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Do we really want lawmakers picking president?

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By TIM NICKENS

© St. Petersburg Times, published November 23, 2000


The fight for the presidency may be entering its most dangerous phase yet.

First came the campaign. Then came the court battles, which escalated Wednesday. Now we are on the brink of dragging in the Florida Legislature and Congress.

Shortly after the Florida Supreme Court unanimously established a clear path to end the election, former Secretary of State James Baker raised the prospect that Republicans will turn to the GOP-controlled Legislature for help.

"Two weeks after the election, that court has changed the rules and invented a new system for counting the election results," said Baker, who is monitoring the Florida election for Bush. "One should not be surprised if the Florida Legislature seeks to affirm the original rules."

Bush did not specifically mention that option Wednesday, and it wasn't entirely clear how the Legislature will respond.

In one television interview, Sen. Dan Webster of Orlando lobbied for a special session where legislators would give back to Secretary of State Katherine Harris the discretion to firmly enforce the deadlines she used to reject the hand recounts.

But Senate President John McKay sounded more cautious, allowing only that his staff is studying the issue.

Regardless of how angry the Republicans are with the Florida Supreme Court, they may think twice about involving the Legislature. The court of public opinion may respond just as harshly to that move as the court did in rejecting Harris' reasons for rejecting the hand count.

The state Supreme Court is not a political court, despite the national media's fixation on the fact that six justices are Democrats and one is a registered independent. And it is not the U.S. Supreme Court, where 5-4 opinions divided along ideological lines are the norm.

As it demonstrated Tuesday night, the court is not afraid to buck public sentiment, as it has in its death penalty opinions, or to stare down saber-rattling politicians, as it has with governors and legislators from both political parties over the years.

The courts are the best hope for ending the efforts of partisans on both sides to mount doomsday defenses that would cripple the next president.

In Tallahassee, Republican legislators have been making noises about choosing Florida's 25 electors themselves. Federal statutes require states to select their electors for the Electoral College by Dec. 12. The electors then meet in state capitals across the country on Dec. 18 to select a president.

"Somewhere the Legislature may have to step in and select those electors," said Rep. Mike Fasano, R-New Port Richey.

Do Floridians want the partisan Legislature to substitute its judgment for theirs?

In Washington, some Republican members of Congress are thinking along similar lines as they escalate their rhetoric that the Florida Supreme Court has stolen the election from Bush.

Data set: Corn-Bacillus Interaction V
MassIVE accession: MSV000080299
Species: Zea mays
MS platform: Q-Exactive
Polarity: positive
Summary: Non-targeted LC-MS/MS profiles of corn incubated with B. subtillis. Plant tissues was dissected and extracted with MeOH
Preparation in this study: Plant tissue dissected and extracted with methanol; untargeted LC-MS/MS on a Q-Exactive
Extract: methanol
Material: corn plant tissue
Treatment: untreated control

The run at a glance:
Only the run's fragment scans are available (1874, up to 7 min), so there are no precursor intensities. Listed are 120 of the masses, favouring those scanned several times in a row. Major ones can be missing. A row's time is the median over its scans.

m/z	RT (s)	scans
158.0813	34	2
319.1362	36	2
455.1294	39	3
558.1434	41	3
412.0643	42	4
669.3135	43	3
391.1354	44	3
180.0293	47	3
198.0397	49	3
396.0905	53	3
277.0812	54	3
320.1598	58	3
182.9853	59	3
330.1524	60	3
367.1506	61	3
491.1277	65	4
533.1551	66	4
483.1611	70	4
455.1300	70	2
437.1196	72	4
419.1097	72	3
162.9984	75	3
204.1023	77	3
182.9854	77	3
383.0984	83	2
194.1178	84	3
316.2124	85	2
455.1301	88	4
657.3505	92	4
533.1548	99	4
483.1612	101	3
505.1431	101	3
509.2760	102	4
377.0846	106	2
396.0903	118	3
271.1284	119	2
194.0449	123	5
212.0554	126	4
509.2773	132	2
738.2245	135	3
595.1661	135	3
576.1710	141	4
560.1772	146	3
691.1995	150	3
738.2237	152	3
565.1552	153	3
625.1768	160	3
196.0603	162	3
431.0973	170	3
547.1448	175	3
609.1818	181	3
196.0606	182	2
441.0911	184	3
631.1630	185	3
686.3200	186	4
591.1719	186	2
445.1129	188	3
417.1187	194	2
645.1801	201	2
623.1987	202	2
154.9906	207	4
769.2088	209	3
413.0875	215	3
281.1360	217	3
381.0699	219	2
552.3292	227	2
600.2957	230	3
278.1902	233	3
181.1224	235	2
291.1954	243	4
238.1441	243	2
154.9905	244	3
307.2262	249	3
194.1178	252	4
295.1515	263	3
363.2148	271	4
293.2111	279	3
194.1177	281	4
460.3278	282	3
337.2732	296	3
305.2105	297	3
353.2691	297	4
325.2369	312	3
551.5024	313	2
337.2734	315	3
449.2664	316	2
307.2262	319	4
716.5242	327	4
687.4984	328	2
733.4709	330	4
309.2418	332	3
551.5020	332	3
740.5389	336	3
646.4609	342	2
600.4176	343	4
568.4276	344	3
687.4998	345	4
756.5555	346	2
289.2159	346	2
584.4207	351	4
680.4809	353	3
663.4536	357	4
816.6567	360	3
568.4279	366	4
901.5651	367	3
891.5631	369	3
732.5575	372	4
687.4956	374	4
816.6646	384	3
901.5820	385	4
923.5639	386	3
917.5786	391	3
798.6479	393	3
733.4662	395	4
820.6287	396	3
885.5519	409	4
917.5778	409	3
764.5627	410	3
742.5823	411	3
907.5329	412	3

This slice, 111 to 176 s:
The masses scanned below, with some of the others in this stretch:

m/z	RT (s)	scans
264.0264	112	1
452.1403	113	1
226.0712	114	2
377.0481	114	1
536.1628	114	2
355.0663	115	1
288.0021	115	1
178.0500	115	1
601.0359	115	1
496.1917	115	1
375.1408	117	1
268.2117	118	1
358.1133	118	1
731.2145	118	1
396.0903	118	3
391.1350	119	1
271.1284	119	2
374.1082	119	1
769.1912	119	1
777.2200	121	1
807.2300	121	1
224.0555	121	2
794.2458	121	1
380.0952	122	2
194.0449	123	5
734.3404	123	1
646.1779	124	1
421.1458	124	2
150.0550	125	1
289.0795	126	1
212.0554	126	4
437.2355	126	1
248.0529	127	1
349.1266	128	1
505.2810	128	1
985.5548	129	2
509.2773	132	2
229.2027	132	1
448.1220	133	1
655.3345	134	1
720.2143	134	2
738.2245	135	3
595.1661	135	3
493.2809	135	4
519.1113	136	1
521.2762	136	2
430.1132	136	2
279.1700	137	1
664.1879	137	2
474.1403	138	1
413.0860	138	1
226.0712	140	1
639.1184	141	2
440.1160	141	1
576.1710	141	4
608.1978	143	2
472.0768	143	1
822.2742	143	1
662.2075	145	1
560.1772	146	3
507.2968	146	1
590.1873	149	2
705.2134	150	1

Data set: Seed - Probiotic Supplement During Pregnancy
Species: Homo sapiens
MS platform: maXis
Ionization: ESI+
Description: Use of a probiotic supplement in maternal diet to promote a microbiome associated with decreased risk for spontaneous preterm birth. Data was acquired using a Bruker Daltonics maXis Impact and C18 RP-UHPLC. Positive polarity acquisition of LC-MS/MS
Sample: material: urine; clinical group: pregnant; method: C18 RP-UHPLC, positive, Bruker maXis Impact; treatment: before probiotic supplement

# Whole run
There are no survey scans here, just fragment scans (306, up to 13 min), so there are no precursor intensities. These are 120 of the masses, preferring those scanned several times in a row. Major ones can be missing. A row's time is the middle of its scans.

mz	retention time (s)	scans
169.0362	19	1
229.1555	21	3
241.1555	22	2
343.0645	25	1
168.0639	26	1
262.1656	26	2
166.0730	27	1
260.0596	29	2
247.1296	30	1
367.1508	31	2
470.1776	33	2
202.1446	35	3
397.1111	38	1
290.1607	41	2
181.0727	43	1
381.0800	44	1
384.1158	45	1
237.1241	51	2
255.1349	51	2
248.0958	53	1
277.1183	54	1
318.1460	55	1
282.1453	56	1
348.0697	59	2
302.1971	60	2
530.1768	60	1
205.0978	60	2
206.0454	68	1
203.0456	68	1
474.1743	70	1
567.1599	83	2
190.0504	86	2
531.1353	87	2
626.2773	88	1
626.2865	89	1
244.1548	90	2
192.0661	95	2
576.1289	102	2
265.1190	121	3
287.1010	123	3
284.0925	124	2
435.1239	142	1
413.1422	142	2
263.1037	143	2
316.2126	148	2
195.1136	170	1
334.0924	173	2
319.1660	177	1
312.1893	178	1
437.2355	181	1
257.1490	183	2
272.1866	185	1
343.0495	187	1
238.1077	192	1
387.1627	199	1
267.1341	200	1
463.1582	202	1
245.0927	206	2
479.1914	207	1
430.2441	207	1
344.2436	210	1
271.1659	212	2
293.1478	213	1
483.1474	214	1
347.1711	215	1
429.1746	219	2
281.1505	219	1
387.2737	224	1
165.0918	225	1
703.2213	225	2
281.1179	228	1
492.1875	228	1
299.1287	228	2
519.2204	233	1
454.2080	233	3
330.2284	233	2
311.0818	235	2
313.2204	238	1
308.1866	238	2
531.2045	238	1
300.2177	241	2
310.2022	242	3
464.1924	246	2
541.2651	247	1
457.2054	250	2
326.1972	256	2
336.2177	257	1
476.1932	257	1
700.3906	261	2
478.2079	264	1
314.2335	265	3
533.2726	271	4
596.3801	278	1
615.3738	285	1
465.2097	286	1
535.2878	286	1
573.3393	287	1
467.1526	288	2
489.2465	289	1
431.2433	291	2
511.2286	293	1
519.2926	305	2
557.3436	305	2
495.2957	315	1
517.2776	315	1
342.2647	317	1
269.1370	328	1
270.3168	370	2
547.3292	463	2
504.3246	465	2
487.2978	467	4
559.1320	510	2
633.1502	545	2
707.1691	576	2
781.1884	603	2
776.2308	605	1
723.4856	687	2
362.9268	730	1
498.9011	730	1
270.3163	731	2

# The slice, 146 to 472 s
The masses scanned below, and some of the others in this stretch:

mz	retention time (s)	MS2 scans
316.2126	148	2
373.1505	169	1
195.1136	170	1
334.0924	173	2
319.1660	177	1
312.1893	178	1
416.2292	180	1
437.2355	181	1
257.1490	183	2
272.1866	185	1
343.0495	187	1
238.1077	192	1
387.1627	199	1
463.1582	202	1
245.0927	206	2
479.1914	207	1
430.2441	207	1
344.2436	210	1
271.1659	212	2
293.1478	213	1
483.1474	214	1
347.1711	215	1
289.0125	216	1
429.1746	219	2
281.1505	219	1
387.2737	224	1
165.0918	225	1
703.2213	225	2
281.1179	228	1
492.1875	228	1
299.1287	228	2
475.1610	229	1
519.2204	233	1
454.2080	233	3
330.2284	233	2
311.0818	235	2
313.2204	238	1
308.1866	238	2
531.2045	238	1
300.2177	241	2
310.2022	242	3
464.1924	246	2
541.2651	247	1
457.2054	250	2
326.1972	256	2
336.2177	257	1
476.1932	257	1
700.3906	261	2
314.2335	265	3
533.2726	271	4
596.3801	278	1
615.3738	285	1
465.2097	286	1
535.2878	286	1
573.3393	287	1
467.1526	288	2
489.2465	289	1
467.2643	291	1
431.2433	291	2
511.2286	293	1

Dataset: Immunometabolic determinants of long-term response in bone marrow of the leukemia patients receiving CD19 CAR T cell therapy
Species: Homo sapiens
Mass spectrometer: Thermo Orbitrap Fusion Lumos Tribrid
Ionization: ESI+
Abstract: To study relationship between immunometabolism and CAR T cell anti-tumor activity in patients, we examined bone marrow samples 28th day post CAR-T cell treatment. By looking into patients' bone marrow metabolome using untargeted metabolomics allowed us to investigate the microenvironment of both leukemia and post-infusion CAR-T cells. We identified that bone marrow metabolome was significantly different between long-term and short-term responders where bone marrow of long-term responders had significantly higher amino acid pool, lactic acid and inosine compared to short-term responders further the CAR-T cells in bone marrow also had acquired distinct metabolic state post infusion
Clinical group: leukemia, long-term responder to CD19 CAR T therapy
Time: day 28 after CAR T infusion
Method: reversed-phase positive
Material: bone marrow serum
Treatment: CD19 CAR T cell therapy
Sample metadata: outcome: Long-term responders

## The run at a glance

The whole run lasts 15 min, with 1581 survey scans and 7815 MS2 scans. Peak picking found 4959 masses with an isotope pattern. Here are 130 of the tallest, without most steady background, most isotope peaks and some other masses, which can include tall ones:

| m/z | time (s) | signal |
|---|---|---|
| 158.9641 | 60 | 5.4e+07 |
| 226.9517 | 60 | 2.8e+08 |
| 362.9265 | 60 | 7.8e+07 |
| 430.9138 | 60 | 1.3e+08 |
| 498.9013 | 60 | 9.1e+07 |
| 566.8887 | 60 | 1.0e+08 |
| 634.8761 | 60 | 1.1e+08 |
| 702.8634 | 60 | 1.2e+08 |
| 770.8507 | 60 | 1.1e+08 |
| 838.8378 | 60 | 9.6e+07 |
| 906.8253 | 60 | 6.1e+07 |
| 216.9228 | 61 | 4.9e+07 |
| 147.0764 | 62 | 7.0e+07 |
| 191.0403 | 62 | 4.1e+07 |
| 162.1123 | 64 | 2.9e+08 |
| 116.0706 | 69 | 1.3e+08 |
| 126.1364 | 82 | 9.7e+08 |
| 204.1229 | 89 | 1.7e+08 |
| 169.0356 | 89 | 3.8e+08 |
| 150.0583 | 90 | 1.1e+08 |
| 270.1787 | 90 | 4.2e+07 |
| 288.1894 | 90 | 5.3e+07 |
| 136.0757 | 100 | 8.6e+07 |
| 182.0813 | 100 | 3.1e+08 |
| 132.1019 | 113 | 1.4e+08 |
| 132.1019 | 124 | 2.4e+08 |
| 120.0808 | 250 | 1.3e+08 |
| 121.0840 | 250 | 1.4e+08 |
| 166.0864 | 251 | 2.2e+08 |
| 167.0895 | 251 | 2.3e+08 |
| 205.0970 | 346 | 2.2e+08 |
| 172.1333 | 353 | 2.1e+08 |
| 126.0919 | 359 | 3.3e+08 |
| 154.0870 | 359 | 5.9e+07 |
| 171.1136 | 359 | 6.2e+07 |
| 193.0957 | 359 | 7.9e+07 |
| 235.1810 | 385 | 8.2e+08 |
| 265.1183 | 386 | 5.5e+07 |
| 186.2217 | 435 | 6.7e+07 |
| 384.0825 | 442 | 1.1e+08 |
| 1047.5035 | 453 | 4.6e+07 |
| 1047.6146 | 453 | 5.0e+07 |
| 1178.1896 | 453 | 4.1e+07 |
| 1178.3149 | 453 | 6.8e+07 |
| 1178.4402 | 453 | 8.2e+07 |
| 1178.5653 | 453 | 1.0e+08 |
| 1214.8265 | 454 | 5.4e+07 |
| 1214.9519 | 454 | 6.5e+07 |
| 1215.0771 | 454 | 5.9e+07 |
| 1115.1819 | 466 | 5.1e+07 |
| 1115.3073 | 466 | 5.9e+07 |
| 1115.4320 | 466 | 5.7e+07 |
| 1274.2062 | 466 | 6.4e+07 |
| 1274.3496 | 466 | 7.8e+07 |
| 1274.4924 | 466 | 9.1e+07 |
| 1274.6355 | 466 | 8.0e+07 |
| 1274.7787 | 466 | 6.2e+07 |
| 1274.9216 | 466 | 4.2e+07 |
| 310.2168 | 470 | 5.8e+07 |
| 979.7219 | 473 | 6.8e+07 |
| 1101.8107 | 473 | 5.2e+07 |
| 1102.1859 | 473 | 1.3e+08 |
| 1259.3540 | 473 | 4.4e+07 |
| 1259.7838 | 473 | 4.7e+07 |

House Majority Whip Tom DeLay of Texas recently circulated a memo outlining how Congress could throw out Florida's electors when it convenes Jan. 6 to count the electoral votes. At least one House member and one senator would have to object in writing. Then a majority of both the House and Senate could vote to reject Florida's electoral votes.

The thinking is that the Republican-controlled House could vote to throw out Florida's electors if Gore winds up carrying the state. In the Senate, where Republicans would hold a one-vote margin at most, it could be tougher.

Do Americans want a partisan Congress to decide who moves into the White House?

Even among the experts, there is no consensus on what would happen if Florida's 25 electoral votes are discounted. Some think Gore still could be awarded the presidency, because he leads Bush with 267 electoral votes. Others think the winner must have a majority of the entire Electoral College, which is 270 votes.

"My personal opinion is that 270 is probably still operative, but I'll concede I don't really know," said Michael White, legal affairs director for the Federal Register, which oversees the electoral process.

Then there are loose cannons running around like Bob Beckel. He is a Democratic strategist who is researching how some electors could be persuaded to ignore the will of the voters of their state and change their votes.

Whoever becomes president will enter the White House without a mandate or much hope of pursuing their most ambitious campaign proposals. Congress is narrowly divided. So is the country. So is Florida.

To taint this election further with more political maneuvering would only serve to continue to weaken the next president. The courts are the last point where reason and objectivity can overcome emotion and partisanship.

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